At the end of each month a dealer created and sold a portfolio of business to the program’s sponsor. Each and every month they would have to start all over again like it was their first day in business. If new accounts weren’t created on an ongoing basis, then new revenue was not generated. The dealers in programs such as these didn’t have the RMR to fall back on in lean times or the solid equity that retaining their accounts would otherwise offer.

Mass-Marketed Systems Lose Steam

As the industry experiences further evolution it appears with the exception of a select few players, the no-cost system market is not growing as it once did. Ironically, it also appears the middle and higher-end residential market segments continue to outpace the lower-end residential sector.

This is great news for traditional dealer and anyone else with the competencies to compete in the marketplace. Only a few manufacturers have recognized this and, thus, introduced programs that have achieved some degree of success. Dealers have taken these programs and increased their margins; others have simply leveraged these programs in their existing model to increase sales.

Because the industry landscape has changed during the past 20 years (partially due to greater consumer awareness in comparison to when traditional systems were the only choice) this segment of the market offers great opportunity thanks to better margins and a lack of brand equity.

A program that offers consumers an iconic brand name associated with security and safety, along with comprehensive support, training and a plan to increase revenue and equity would be a winner for all dealers. Entry into this industry needs to be well thought out and entails the selection of a respected organization that hails from a segment of the security industry supply chain. Although programs tend to have a variety of elements that differentiate themselves from each other, most of the longest-running programs are managed by a national monitoring company.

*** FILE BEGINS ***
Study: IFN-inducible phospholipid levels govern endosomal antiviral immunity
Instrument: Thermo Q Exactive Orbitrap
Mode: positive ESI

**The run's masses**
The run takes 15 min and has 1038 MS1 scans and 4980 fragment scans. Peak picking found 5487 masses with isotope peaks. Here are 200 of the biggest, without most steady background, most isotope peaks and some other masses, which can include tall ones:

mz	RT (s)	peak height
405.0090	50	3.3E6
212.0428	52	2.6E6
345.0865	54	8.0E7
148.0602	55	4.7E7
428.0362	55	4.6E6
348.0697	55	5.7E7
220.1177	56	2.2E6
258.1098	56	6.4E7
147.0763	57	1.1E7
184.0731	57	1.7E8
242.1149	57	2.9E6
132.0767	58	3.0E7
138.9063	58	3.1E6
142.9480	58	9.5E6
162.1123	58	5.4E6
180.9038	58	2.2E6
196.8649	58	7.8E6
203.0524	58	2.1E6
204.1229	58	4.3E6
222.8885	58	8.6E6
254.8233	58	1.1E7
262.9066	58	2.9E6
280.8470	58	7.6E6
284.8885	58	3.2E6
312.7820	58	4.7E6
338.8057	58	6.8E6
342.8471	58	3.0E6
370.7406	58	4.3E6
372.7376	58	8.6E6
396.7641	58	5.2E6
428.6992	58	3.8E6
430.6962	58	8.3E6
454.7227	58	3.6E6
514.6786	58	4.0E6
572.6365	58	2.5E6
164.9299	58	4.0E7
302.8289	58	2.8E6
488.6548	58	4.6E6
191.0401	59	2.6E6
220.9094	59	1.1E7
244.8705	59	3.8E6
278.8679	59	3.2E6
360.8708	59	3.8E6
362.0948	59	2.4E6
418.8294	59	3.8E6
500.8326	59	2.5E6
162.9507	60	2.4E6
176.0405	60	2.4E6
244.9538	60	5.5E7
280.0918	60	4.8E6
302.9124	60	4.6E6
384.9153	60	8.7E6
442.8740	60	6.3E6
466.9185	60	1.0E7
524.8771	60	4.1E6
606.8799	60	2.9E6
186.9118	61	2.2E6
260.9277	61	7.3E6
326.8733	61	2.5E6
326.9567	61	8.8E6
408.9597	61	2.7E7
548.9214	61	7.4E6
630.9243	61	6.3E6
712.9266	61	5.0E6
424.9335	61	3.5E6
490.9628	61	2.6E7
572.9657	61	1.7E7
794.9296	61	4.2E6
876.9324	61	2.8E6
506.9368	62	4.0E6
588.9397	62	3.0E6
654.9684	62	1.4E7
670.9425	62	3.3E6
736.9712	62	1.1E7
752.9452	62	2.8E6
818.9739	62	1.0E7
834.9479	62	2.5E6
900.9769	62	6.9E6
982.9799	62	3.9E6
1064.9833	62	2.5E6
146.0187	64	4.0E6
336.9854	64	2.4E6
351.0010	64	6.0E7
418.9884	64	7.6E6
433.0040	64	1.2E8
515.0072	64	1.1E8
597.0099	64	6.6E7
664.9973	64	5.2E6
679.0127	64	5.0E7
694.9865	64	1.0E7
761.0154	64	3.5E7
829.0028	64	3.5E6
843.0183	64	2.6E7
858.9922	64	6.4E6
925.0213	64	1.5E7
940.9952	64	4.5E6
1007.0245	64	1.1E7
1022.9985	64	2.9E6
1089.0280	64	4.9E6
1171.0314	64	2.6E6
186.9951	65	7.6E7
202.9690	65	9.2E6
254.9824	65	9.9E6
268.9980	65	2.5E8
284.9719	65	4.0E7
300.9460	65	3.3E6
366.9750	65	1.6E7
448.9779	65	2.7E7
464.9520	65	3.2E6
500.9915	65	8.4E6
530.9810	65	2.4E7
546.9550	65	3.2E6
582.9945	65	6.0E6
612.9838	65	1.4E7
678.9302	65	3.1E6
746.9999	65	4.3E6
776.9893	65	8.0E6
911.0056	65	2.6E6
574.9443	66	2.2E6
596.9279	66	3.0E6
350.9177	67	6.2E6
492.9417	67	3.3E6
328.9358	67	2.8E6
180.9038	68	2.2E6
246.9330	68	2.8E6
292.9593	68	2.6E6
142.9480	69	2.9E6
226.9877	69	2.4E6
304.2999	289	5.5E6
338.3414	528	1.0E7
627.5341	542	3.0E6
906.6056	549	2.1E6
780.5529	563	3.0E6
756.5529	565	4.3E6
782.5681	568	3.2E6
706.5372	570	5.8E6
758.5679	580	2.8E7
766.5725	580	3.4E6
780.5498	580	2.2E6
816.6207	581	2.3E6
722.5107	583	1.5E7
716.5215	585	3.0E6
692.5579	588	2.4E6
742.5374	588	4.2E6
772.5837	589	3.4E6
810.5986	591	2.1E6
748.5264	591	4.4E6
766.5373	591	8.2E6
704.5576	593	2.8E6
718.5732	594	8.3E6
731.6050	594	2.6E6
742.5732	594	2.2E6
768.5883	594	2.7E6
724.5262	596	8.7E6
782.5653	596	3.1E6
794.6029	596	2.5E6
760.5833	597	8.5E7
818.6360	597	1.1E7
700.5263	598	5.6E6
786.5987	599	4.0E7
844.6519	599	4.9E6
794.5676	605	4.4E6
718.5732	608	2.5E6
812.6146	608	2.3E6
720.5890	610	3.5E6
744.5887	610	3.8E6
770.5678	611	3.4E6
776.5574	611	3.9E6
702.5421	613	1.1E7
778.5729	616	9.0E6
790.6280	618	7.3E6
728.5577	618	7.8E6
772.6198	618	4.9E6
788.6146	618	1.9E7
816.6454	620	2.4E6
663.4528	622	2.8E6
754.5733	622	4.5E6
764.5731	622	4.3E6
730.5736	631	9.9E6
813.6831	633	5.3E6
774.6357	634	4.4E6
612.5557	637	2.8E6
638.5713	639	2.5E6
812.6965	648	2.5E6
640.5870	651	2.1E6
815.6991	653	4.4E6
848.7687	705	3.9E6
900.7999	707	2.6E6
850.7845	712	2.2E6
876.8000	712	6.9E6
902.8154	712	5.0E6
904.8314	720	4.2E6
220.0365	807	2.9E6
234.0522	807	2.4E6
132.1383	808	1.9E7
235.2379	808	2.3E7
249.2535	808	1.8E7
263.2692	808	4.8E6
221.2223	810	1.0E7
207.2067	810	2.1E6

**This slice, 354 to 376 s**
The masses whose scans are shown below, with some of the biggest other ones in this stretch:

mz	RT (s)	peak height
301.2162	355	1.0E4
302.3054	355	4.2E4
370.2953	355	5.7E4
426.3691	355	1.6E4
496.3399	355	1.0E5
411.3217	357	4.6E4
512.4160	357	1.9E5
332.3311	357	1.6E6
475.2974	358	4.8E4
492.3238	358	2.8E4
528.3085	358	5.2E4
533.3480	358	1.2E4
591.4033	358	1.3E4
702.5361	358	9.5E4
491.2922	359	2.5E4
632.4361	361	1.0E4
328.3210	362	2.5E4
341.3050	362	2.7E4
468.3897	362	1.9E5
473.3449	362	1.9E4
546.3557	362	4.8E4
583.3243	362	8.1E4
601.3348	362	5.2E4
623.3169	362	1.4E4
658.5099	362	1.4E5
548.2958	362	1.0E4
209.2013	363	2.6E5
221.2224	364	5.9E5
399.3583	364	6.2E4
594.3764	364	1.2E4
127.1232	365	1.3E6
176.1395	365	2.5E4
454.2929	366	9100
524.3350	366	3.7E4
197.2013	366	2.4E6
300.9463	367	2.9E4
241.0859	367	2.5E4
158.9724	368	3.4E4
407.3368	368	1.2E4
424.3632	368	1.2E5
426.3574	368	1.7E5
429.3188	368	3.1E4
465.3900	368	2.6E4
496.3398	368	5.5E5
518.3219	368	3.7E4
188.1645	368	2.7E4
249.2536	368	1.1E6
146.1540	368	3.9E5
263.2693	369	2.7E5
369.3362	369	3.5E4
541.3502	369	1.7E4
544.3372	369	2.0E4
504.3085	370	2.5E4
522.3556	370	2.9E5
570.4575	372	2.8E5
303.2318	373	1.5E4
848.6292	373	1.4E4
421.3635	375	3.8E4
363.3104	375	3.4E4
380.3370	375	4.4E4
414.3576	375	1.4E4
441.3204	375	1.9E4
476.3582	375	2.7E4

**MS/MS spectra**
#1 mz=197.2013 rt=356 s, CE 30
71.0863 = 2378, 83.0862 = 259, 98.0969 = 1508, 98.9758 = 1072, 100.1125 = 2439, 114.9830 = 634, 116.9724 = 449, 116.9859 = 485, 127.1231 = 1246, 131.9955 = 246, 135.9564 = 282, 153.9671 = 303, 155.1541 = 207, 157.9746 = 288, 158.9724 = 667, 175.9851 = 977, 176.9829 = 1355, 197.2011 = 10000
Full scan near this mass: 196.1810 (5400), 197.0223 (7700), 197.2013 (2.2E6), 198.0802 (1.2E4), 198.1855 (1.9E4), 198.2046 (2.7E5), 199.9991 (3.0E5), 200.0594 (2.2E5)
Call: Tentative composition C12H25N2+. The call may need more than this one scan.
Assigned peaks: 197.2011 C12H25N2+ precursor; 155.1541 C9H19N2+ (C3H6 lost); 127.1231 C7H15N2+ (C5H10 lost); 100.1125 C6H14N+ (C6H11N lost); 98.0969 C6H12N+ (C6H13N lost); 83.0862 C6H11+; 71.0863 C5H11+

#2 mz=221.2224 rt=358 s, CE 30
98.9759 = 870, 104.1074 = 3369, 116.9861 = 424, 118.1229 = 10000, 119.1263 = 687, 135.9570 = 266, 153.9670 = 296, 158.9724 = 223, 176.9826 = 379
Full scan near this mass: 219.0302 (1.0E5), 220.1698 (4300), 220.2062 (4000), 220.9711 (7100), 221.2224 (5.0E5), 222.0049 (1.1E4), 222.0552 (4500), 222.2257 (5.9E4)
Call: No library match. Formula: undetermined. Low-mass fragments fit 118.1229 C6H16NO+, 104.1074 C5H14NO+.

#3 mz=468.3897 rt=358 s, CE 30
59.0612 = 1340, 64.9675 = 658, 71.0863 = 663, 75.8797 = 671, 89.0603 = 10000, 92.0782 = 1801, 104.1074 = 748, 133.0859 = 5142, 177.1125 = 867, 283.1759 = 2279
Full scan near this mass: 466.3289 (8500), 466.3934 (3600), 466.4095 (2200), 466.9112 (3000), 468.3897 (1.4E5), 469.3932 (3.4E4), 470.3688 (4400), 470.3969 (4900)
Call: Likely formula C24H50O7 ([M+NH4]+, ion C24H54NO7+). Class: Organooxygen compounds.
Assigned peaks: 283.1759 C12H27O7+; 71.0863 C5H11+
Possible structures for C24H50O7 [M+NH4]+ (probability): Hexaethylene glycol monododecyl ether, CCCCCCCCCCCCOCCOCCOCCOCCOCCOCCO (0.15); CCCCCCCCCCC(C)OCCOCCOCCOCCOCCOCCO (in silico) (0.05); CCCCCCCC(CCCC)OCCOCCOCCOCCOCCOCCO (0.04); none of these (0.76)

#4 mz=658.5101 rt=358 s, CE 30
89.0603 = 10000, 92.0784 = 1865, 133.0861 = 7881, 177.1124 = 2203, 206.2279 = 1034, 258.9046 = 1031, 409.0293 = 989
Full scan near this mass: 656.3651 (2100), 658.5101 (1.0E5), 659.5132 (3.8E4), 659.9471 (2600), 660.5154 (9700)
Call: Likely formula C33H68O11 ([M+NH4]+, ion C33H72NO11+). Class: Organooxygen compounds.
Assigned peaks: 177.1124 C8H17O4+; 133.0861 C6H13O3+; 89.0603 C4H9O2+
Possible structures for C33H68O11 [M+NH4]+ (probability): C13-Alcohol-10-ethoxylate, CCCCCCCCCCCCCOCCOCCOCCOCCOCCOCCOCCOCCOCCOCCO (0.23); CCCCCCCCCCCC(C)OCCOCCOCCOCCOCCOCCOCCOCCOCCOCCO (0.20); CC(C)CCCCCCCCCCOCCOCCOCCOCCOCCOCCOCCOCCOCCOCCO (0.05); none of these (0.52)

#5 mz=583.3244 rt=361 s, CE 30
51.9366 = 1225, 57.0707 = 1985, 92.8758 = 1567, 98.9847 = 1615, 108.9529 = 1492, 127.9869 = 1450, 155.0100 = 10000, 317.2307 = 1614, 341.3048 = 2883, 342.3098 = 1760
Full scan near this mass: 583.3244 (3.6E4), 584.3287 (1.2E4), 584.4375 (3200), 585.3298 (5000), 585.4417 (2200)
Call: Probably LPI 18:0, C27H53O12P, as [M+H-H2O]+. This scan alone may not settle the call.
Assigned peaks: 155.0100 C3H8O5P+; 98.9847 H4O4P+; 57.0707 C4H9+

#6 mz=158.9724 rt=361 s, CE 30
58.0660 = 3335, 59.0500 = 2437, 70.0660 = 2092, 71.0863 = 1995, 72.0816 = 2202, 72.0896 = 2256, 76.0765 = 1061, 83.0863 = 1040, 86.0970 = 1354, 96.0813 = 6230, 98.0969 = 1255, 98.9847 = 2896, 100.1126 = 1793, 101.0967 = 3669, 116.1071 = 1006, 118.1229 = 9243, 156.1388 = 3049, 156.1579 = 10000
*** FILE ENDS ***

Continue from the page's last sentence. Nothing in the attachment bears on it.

Look to Turnkey Solutions

A key motivator in licensing any strong brand is the reduction in cost to entry of market and ongoing marketing, while increasing your margins. A program with all the support elements without the offering to acquire your accounts speaks volumes. Demonstrating how an independent dealer can increase profits through comprehensive installations and monitoring, while maintaining the greatest asset of retaining ownership of the subscriber accounts is the key to any dealer’s success.

One can’t say enough on how important education and consistency can be to a dealer’s growth and longevity. Any program considered by a dealer should encompass this in a comprehensive manner. A program that focuses on quality equipment and installations, marketing and sales training, and building equity offers more stability than a structure that forces a dealer to continue to sell or leverage all or most of the monitoring revenue they create.

Dealers should look to participate in a program that provides a turnkey solution to success or enhancing their existing success. Consumers yearn to be educated and positioned to make a valid decision when purchasing something as important as a security system. When consumers are introduced to systems and monitoring that carry a recognized brand such as, for example, Smith & Wesson (see box), they already have made the decision that it is of the utmost quality even before they see the price.

Howard Avin is vice president of sales and marketing for Freeport, N.Y.-based NationWide Digital Monitoring. He can be contacted at (800) 221-0826 or